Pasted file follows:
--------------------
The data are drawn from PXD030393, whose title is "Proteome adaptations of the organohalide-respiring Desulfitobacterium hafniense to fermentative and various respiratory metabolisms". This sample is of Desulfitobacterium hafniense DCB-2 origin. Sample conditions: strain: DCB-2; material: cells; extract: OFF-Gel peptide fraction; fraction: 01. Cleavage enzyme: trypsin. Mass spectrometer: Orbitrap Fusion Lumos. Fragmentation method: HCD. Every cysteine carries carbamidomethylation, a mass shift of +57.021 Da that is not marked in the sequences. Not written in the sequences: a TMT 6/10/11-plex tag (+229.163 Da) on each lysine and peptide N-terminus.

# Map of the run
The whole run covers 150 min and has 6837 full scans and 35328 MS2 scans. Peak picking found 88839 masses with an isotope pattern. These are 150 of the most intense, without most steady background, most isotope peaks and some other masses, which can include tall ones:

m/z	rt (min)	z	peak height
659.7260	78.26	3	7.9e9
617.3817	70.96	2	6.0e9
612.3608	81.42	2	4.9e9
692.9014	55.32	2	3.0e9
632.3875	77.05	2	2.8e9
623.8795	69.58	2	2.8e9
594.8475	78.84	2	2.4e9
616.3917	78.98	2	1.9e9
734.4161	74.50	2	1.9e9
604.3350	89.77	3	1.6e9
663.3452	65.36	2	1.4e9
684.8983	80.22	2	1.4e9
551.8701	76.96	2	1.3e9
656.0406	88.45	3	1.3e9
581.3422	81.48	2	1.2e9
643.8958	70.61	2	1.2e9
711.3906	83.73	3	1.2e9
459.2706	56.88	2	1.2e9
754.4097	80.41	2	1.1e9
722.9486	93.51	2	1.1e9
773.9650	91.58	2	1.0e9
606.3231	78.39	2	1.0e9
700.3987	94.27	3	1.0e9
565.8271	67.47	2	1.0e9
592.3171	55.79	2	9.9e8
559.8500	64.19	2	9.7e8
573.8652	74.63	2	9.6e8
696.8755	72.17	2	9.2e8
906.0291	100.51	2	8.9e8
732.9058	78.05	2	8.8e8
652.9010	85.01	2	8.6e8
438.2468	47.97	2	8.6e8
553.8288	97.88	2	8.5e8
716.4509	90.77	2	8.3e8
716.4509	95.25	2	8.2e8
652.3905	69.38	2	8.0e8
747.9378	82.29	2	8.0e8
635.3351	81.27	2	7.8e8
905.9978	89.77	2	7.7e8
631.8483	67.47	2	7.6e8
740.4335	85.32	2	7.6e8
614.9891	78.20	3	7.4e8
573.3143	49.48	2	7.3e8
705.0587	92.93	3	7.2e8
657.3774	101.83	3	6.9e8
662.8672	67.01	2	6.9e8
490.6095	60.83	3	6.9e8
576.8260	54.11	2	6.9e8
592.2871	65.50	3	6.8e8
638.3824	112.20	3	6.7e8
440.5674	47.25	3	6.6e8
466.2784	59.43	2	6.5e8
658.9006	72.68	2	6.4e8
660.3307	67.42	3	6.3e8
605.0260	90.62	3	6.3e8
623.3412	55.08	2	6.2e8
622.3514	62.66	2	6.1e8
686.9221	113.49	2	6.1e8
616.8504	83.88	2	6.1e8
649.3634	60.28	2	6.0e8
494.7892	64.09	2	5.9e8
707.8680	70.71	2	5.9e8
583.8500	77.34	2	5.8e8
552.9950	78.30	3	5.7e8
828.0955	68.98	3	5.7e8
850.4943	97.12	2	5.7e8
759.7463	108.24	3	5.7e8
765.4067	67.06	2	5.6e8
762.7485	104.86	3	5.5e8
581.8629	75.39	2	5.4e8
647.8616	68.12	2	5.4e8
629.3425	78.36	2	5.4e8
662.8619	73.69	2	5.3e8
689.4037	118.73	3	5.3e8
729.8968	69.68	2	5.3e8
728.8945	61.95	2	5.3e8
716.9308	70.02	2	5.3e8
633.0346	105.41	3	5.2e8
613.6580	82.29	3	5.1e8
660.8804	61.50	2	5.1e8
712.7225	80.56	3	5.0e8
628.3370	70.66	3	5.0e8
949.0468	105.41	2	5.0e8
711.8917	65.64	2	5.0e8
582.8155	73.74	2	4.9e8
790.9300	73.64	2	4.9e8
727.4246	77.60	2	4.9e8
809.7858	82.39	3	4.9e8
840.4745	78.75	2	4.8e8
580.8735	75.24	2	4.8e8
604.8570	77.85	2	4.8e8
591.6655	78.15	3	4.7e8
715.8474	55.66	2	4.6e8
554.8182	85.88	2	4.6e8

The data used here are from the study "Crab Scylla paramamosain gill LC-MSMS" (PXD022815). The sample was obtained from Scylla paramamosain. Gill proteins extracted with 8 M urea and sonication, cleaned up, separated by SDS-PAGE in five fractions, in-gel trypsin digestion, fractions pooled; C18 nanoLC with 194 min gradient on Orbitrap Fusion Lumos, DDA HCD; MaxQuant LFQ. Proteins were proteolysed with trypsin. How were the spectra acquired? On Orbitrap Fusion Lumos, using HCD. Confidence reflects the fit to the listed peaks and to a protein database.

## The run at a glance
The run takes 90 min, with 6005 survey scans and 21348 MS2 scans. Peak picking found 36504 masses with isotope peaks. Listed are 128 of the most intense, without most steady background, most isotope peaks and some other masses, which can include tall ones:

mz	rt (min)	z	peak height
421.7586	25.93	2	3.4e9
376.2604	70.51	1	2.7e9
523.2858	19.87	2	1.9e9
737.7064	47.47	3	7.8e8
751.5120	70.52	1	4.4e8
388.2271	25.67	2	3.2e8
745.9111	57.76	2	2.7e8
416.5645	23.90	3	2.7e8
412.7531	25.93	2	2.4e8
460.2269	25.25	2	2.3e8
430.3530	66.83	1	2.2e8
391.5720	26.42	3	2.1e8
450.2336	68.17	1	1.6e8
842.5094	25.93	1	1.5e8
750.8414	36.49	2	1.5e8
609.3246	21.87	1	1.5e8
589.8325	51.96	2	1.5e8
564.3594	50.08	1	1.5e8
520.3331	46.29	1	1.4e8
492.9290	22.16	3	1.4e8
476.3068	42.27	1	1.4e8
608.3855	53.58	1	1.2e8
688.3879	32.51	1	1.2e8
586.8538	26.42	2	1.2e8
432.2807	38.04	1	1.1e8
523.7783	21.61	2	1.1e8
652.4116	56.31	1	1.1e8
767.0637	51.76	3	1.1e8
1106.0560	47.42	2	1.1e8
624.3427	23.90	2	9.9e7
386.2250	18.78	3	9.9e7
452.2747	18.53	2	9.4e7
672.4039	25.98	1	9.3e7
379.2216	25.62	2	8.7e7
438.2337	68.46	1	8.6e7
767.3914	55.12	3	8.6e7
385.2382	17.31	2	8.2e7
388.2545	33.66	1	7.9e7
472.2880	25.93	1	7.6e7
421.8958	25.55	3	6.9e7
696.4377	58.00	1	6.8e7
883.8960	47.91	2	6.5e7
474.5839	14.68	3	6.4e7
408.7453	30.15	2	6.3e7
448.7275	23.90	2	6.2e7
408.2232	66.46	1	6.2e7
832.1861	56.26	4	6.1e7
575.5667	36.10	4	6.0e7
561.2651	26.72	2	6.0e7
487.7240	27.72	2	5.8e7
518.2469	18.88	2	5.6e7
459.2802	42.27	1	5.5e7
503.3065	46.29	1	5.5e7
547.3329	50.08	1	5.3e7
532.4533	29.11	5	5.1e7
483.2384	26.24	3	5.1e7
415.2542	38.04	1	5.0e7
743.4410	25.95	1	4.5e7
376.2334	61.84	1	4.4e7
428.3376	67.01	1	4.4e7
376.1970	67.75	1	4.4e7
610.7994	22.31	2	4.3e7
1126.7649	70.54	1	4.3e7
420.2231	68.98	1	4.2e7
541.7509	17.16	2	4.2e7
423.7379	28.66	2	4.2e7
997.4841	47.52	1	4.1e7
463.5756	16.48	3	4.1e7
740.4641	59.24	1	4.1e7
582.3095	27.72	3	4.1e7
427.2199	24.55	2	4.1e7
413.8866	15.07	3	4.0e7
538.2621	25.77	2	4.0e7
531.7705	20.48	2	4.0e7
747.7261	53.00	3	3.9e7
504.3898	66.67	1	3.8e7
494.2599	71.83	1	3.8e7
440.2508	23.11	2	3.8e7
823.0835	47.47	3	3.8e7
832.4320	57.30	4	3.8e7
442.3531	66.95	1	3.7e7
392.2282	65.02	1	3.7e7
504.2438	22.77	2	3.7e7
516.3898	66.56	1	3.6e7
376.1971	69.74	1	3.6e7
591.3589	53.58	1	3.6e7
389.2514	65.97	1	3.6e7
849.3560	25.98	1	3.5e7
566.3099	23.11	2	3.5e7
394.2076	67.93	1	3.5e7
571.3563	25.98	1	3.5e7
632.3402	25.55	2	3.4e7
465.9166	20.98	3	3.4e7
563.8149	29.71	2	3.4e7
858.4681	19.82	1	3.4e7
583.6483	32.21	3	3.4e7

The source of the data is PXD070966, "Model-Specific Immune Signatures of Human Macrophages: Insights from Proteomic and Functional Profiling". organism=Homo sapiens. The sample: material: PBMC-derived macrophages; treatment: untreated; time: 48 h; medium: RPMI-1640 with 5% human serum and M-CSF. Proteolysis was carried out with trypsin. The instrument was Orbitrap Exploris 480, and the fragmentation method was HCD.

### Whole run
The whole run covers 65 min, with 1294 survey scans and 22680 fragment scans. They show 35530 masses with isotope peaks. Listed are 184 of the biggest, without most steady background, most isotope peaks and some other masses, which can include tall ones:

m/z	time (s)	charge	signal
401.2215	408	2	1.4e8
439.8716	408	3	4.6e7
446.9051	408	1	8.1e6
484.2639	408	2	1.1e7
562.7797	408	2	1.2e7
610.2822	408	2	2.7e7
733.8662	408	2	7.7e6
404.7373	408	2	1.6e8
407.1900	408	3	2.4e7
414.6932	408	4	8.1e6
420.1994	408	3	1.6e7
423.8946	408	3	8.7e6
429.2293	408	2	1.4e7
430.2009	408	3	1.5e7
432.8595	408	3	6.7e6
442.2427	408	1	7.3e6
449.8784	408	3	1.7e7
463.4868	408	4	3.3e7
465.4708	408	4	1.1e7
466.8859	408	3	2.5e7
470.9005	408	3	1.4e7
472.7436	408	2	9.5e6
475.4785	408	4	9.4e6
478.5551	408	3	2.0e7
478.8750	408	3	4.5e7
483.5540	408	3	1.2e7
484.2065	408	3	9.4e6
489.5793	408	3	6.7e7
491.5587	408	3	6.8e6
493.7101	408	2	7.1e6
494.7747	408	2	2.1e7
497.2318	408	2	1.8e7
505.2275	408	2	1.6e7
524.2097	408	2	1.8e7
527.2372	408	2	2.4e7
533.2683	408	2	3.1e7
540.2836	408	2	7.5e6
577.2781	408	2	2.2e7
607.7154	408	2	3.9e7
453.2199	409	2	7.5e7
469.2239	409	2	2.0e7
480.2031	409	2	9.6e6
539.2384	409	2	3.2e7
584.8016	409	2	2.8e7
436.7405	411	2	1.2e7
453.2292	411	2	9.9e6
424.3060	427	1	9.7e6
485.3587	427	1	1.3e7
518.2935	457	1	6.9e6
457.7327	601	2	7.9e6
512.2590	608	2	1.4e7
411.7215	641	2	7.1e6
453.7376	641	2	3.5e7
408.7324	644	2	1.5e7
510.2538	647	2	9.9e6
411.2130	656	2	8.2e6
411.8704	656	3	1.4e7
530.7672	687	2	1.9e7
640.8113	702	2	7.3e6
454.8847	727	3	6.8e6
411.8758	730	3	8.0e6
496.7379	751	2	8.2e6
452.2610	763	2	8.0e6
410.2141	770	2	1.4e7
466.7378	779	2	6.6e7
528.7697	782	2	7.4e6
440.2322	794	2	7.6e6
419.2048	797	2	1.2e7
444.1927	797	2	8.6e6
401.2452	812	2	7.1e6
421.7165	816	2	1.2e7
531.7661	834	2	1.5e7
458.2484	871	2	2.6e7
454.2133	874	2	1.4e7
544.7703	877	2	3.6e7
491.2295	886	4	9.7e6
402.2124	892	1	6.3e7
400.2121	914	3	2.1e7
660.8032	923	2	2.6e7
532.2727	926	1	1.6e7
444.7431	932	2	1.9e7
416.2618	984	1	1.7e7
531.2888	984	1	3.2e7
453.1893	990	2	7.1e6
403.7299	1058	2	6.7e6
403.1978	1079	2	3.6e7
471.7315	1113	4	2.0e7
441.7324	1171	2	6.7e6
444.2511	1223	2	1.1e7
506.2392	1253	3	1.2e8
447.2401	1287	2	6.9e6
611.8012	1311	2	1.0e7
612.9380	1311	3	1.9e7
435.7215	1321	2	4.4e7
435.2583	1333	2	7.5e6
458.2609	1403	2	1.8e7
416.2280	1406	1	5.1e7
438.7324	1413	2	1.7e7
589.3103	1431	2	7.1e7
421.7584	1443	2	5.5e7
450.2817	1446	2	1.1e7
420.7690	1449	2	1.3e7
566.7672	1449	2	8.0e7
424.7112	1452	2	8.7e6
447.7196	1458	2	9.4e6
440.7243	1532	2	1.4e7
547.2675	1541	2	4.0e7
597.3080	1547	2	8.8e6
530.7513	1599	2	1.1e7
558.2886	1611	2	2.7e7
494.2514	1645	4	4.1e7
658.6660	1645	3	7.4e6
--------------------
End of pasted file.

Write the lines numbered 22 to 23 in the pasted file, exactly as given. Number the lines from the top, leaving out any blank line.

459.2706	56.88	2	1.2e9
754.4097	80.41	2	1.1e9